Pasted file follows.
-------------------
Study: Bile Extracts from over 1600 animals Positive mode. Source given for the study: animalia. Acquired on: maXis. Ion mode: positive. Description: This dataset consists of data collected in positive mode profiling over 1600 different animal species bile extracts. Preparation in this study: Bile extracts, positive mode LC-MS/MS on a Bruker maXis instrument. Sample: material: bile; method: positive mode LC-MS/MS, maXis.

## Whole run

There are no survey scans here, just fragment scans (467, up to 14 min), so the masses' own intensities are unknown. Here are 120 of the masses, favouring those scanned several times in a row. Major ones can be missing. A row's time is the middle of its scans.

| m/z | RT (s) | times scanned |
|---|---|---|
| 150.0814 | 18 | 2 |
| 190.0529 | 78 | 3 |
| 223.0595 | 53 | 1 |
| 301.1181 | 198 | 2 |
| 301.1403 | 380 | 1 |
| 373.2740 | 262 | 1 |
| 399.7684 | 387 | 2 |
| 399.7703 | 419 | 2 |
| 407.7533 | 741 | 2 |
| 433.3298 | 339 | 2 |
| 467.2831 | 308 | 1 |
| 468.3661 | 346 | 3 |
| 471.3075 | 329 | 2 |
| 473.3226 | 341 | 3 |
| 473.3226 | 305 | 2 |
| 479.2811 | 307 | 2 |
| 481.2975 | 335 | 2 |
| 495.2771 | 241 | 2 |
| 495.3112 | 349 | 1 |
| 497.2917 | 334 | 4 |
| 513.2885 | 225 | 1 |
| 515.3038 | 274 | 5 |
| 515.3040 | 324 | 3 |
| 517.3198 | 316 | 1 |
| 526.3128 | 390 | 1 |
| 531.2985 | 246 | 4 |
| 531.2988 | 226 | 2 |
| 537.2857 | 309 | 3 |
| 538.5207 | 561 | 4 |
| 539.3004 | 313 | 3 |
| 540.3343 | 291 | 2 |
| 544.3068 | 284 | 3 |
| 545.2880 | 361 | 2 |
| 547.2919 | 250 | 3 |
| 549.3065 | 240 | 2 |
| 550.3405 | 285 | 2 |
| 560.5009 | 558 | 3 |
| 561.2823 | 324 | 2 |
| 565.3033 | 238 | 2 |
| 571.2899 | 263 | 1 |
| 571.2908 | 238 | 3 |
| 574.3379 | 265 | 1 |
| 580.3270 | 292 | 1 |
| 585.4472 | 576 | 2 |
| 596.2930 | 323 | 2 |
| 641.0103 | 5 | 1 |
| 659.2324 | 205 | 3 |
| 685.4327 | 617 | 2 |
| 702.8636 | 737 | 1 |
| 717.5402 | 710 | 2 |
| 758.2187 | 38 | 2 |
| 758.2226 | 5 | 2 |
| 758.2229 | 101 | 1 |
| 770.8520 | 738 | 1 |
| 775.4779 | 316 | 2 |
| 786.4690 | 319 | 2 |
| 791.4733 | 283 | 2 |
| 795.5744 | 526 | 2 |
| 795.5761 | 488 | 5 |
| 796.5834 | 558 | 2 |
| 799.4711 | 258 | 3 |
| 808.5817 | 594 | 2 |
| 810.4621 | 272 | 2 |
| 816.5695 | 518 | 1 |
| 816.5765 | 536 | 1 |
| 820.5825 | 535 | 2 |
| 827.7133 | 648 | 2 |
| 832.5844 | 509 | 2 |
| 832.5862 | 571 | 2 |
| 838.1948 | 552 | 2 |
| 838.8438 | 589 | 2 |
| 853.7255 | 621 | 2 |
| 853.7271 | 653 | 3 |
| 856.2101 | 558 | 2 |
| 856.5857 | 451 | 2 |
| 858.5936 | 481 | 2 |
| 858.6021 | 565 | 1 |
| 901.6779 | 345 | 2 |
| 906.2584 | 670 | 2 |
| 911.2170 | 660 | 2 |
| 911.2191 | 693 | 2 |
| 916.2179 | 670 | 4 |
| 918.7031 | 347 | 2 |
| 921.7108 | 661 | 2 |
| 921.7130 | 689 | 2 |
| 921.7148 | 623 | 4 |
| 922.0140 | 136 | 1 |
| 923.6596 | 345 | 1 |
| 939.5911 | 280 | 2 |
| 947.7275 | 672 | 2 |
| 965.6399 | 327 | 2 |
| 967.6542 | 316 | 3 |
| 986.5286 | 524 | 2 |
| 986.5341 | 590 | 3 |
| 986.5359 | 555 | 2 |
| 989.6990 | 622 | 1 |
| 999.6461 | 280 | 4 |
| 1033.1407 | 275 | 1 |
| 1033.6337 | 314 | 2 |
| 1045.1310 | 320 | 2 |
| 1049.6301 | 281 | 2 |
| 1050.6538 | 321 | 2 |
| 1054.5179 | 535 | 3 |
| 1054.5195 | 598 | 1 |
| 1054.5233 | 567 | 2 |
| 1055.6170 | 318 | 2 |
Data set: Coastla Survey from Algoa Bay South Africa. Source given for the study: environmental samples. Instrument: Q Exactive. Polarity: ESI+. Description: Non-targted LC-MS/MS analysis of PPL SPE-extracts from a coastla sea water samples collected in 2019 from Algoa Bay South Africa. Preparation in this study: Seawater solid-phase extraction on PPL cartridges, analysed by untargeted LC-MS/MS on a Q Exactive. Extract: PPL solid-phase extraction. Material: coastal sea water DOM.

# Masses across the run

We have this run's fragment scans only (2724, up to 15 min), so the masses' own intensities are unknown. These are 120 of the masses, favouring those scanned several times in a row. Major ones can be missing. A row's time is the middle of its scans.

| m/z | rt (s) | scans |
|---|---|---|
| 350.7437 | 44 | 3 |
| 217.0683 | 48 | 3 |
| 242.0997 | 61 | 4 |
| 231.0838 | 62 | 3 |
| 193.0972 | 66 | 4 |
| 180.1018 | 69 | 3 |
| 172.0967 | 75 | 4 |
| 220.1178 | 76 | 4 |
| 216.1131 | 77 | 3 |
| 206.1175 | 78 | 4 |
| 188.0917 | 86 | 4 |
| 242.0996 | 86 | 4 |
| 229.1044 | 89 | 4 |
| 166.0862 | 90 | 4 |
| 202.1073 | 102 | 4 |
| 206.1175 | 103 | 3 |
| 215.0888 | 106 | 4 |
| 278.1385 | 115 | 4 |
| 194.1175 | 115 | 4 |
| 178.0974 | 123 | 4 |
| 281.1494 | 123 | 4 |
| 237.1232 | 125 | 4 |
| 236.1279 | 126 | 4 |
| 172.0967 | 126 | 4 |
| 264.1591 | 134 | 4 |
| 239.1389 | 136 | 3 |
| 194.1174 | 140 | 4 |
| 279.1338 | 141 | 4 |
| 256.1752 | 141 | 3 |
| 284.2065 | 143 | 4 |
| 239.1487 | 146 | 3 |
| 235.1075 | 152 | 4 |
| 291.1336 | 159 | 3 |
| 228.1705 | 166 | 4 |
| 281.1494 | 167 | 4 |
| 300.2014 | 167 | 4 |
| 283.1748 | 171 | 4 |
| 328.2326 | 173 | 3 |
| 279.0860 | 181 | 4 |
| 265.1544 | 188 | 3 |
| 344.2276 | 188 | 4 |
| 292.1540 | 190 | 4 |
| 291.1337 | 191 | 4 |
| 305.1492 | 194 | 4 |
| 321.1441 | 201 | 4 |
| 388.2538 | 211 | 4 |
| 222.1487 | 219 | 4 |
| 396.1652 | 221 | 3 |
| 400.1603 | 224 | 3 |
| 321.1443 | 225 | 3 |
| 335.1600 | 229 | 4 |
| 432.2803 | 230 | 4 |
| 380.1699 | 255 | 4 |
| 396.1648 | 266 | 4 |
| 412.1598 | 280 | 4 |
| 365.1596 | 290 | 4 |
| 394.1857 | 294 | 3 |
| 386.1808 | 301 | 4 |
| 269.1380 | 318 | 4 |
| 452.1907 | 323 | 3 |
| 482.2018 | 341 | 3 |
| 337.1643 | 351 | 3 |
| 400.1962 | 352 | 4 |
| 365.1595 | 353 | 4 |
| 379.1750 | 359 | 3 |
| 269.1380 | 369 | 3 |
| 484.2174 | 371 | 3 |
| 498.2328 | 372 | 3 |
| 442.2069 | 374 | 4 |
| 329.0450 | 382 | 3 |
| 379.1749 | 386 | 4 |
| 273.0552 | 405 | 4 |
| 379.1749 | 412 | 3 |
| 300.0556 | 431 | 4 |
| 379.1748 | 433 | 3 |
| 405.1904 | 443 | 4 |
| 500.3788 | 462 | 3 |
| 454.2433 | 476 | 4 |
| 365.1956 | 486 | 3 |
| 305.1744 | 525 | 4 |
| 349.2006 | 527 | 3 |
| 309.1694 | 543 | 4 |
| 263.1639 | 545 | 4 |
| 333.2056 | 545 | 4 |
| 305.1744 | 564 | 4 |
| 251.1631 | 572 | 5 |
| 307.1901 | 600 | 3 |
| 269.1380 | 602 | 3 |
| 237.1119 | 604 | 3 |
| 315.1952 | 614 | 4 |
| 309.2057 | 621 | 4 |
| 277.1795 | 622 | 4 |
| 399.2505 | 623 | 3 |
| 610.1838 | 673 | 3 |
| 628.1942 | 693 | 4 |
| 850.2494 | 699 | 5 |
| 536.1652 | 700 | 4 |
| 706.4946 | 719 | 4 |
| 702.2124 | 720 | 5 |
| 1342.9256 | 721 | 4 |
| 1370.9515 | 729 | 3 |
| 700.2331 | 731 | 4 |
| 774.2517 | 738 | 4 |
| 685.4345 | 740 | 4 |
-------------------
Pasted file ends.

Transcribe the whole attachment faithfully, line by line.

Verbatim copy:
Study: Bile Extracts from over 1600 animals Positive mode. Source given for the study: animalia. Acquired on: maXis. Ion mode: positive. Description: This dataset consists of data collected in positive mode profiling over 1600 different animal species bile extracts. Preparation in this study: Bile extracts, positive mode LC-MS/MS on a Bruker maXis instrument. Sample: material: bile; method: positive mode LC-MS/MS, maXis.

## Whole run

There are no survey scans here, just fragment scans (467, up to 14 min), so the masses' own intensities are unknown. Here are 120 of the masses, favouring those scanned several times in a row. Major ones can be missing. A row's time is the middle of its scans.

| m/z | RT (s) | times scanned |
|---|---|---|
| 150.0814 | 18 | 2 |
| 190.0529 | 78 | 3 |
| 223.0595 | 53 | 1 |
| 301.1181 | 198 | 2 |
| 301.1403 | 380 | 1 |
| 373.2740 | 262 | 1 |
| 399.7684 | 387 | 2 |
| 399.7703 | 419 | 2 |
| 407.7533 | 741 | 2 |
| 433.3298 | 339 | 2 |
| 467.2831 | 308 | 1 |
| 468.3661 | 346 | 3 |
| 471.3075 | 329 | 2 |
| 473.3226 | 341 | 3 |
| 473.3226 | 305 | 2 |
| 479.2811 | 307 | 2 |
| 481.2975 | 335 | 2 |
| 495.2771 | 241 | 2 |
| 495.3112 | 349 | 1 |
| 497.2917 | 334 | 4 |
| 513.2885 | 225 | 1 |
| 515.3038 | 274 | 5 |
| 515.3040 | 324 | 3 |
| 517.3198 | 316 | 1 |
| 526.3128 | 390 | 1 |
| 531.2985 | 246 | 4 |
| 531.2988 | 226 | 2 |
| 537.2857 | 309 | 3 |
| 538.5207 | 561 | 4 |
| 539.3004 | 313 | 3 |
| 540.3343 | 291 | 2 |
| 544.3068 | 284 | 3 |
| 545.2880 | 361 | 2 |
| 547.2919 | 250 | 3 |
| 549.3065 | 240 | 2 |
| 550.3405 | 285 | 2 |
| 560.5009 | 558 | 3 |
| 561.2823 | 324 | 2 |
| 565.3033 | 238 | 2 |
| 571.2899 | 263 | 1 |
| 571.2908 | 238 | 3 |
| 574.3379 | 265 | 1 |
| 580.3270 | 292 | 1 |
| 585.4472 | 576 | 2 |
| 596.2930 | 323 | 2 |
| 641.0103 | 5 | 1 |
| 659.2324 | 205 | 3 |
| 685.4327 | 617 | 2 |
| 702.8636 | 737 | 1 |
| 717.5402 | 710 | 2 |
| 758.2187 | 38 | 2 |
| 758.2226 | 5 | 2 |
| 758.2229 | 101 | 1 |
| 770.8520 | 738 | 1 |
| 775.4779 | 316 | 2 |
| 786.4690 | 319 | 2 |
| 791.4733 | 283 | 2 |
| 795.5744 | 526 | 2 |
| 795.5761 | 488 | 5 |
| 796.5834 | 558 | 2 |
| 799.4711 | 258 | 3 |
| 808.5817 | 594 | 2 |
| 810.4621 | 272 | 2 |
| 816.5695 | 518 | 1 |
| 816.5765 | 536 | 1 |
| 820.5825 | 535 | 2 |
| 827.7133 | 648 | 2 |
| 832.5844 | 509 | 2 |
| 832.5862 | 571 | 2 |
| 838.1948 | 552 | 2 |
| 838.8438 | 589 | 2 |
| 853.7255 | 621 | 2 |
| 853.7271 | 653 | 3 |
| 856.2101 | 558 | 2 |
| 856.5857 | 451 | 2 |
| 858.5936 | 481 | 2 |
| 858.6021 | 565 | 1 |
| 901.6779 | 345 | 2 |
| 906.2584 | 670 | 2 |
| 911.2170 | 660 | 2 |
| 911.2191 | 693 | 2 |
| 916.2179 | 670 | 4 |
| 918.7031 | 347 | 2 |
| 921.7108 | 661 | 2 |
| 921.7130 | 689 | 2 |
| 921.7148 | 623 | 4 |
| 922.0140 | 136 | 1 |
| 923.6596 | 345 | 1 |
| 939.5911 | 280 | 2 |
| 947.7275 | 672 | 2 |
| 965.6399 | 327 | 2 |
| 967.6542 | 316 | 3 |
| 986.5286 | 524 | 2 |
| 986.5341 | 590 | 3 |
| 986.5359 | 555 | 2 |
| 989.6990 | 622 | 1 |
| 999.6461 | 280 | 4 |
| 1033.1407 | 275 | 1 |
| 1033.6337 | 314 | 2 |
| 1045.1310 | 320 | 2 |
| 1049.6301 | 281 | 2 |
| 1050.6538 | 321 | 2 |
| 1054.5179 | 535 | 3 |
| 1054.5195 | 598 | 1 |
| 1054.5233 | 567 | 2 |
| 1055.6170 | 318 | 2 |
Data set: Coastla Survey from Algoa Bay South Africa. Source given for the study: environmental samples. Instrument: Q Exactive. Polarity: ESI+. Description: Non-targted LC-MS/MS analysis of PPL SPE-extracts from a coastla sea water samples collected in 2019 from Algoa Bay South Africa. Preparation in this study: Seawater solid-phase extraction on PPL cartridges, analysed by untargeted LC-MS/MS on a Q Exactive. Extract: PPL solid-phase extraction. Material: coastal sea water DOM.

# Masses across the run

We have this run's fragment scans only (2724, up to 15 min), so the masses' own intensities are unknown. These are 120 of the masses, favouring those scanned several times in a row. Major ones can be missing. A row's time is the middle of its scans.

| m/z | rt (s) | scans |
|---|---|---|
| 350.7437 | 44 | 3 |
| 217.0683 | 48 | 3 |
| 242.0997 | 61 | 4 |
| 231.0838 | 62 | 3 |
| 193.0972 | 66 | 4 |
| 180.1018 | 69 | 3 |
| 172.0967 | 75 | 4 |
| 220.1178 | 76 | 4 |
| 216.1131 | 77 | 3 |
| 206.1175 | 78 | 4 |
| 188.0917 | 86 | 4 |
| 242.0996 | 86 | 4 |
| 229.1044 | 89 | 4 |
| 166.0862 | 90 | 4 |
| 202.1073 | 102 | 4 |
| 206.1175 | 103 | 3 |
| 215.0888 | 106 | 4 |
| 278.1385 | 115 | 4 |
| 194.1175 | 115 | 4 |
| 178.0974 | 123 | 4 |
| 281.1494 | 123 | 4 |
| 237.1232 | 125 | 4 |
| 236.1279 | 126 | 4 |
| 172.0967 | 126 | 4 |
| 264.1591 | 134 | 4 |
| 239.1389 | 136 | 3 |
| 194.1174 | 140 | 4 |
| 279.1338 | 141 | 4 |
| 256.1752 | 141 | 3 |
| 284.2065 | 143 | 4 |
| 239.1487 | 146 | 3 |
| 235.1075 | 152 | 4 |
| 291.1336 | 159 | 3 |
| 228.1705 | 166 | 4 |
| 281.1494 | 167 | 4 |
| 300.2014 | 167 | 4 |
| 283.1748 | 171 | 4 |
| 328.2326 | 173 | 3 |
| 279.0860 | 181 | 4 |
| 265.1544 | 188 | 3 |
| 344.2276 | 188 | 4 |
| 292.1540 | 190 | 4 |
| 291.1337 | 191 | 4 |
| 305.1492 | 194 | 4 |
| 321.1441 | 201 | 4 |
| 388.2538 | 211 | 4 |
| 222.1487 | 219 | 4 |
| 396.1652 | 221 | 3 |
| 400.1603 | 224 | 3 |
| 321.1443 | 225 | 3 |
| 335.1600 | 229 | 4 |
| 432.2803 | 230 | 4 |
| 380.1699 | 255 | 4 |
| 396.1648 | 266 | 4 |
| 412.1598 | 280 | 4 |
| 365.1596 | 290 | 4 |
| 394.1857 | 294 | 3 |
| 386.1808 | 301 | 4 |
| 269.1380 | 318 | 4 |
| 452.1907 | 323 | 3 |
| 482.2018 | 341 | 3 |
| 337.1643 | 351 | 3 |
| 400.1962 | 352 | 4 |
| 365.1595 | 353 | 4 |
| 379.1750 | 359 | 3 |
| 269.1380 | 369 | 3 |
| 484.2174 | 371 | 3 |
| 498.2328 | 372 | 3 |
| 442.2069 | 374 | 4 |
| 329.0450 | 382 | 3 |
| 379.1749 | 386 | 4 |
| 273.0552 | 405 | 4 |
| 379.1749 | 412 | 3 |
| 300.0556 | 431 | 4 |
| 379.1748 | 433 | 3 |
| 405.1904 | 443 | 4 |
| 500.3788 | 462 | 3 |
| 454.2433 | 476 | 4 |
| 365.1956 | 486 | 3 |
| 305.1744 | 525 | 4 |
| 349.2006 | 527 | 3 |
| 309.1694 | 543 | 4 |
| 263.1639 | 545 | 4 |
| 333.2056 | 545 | 4 |
| 305.1744 | 564 | 4 |
| 251.1631 | 572 | 5 |
| 307.1901 | 600 | 3 |
| 269.1380 | 602 | 3 |
| 237.1119 | 604 | 3 |
| 315.1952 | 614 | 4 |
| 309.2057 | 621 | 4 |
| 277.1795 | 622 | 4 |
| 399.2505 | 623 | 3 |
| 610.1838 | 673 | 3 |
| 628.1942 | 693 | 4 |
| 850.2494 | 699 | 5 |
| 536.1652 | 700 | 4 |
| 706.4946 | 719 | 4 |
| 702.2124 | 720 | 5 |
| 1342.9256 | 721 | 4 |
| 1370.9515 | 729 | 3 |
| 700.2331 | 731 | 4 |
| 774.2517 | 738 | 4 |
| 685.4345 | 740 | 4 |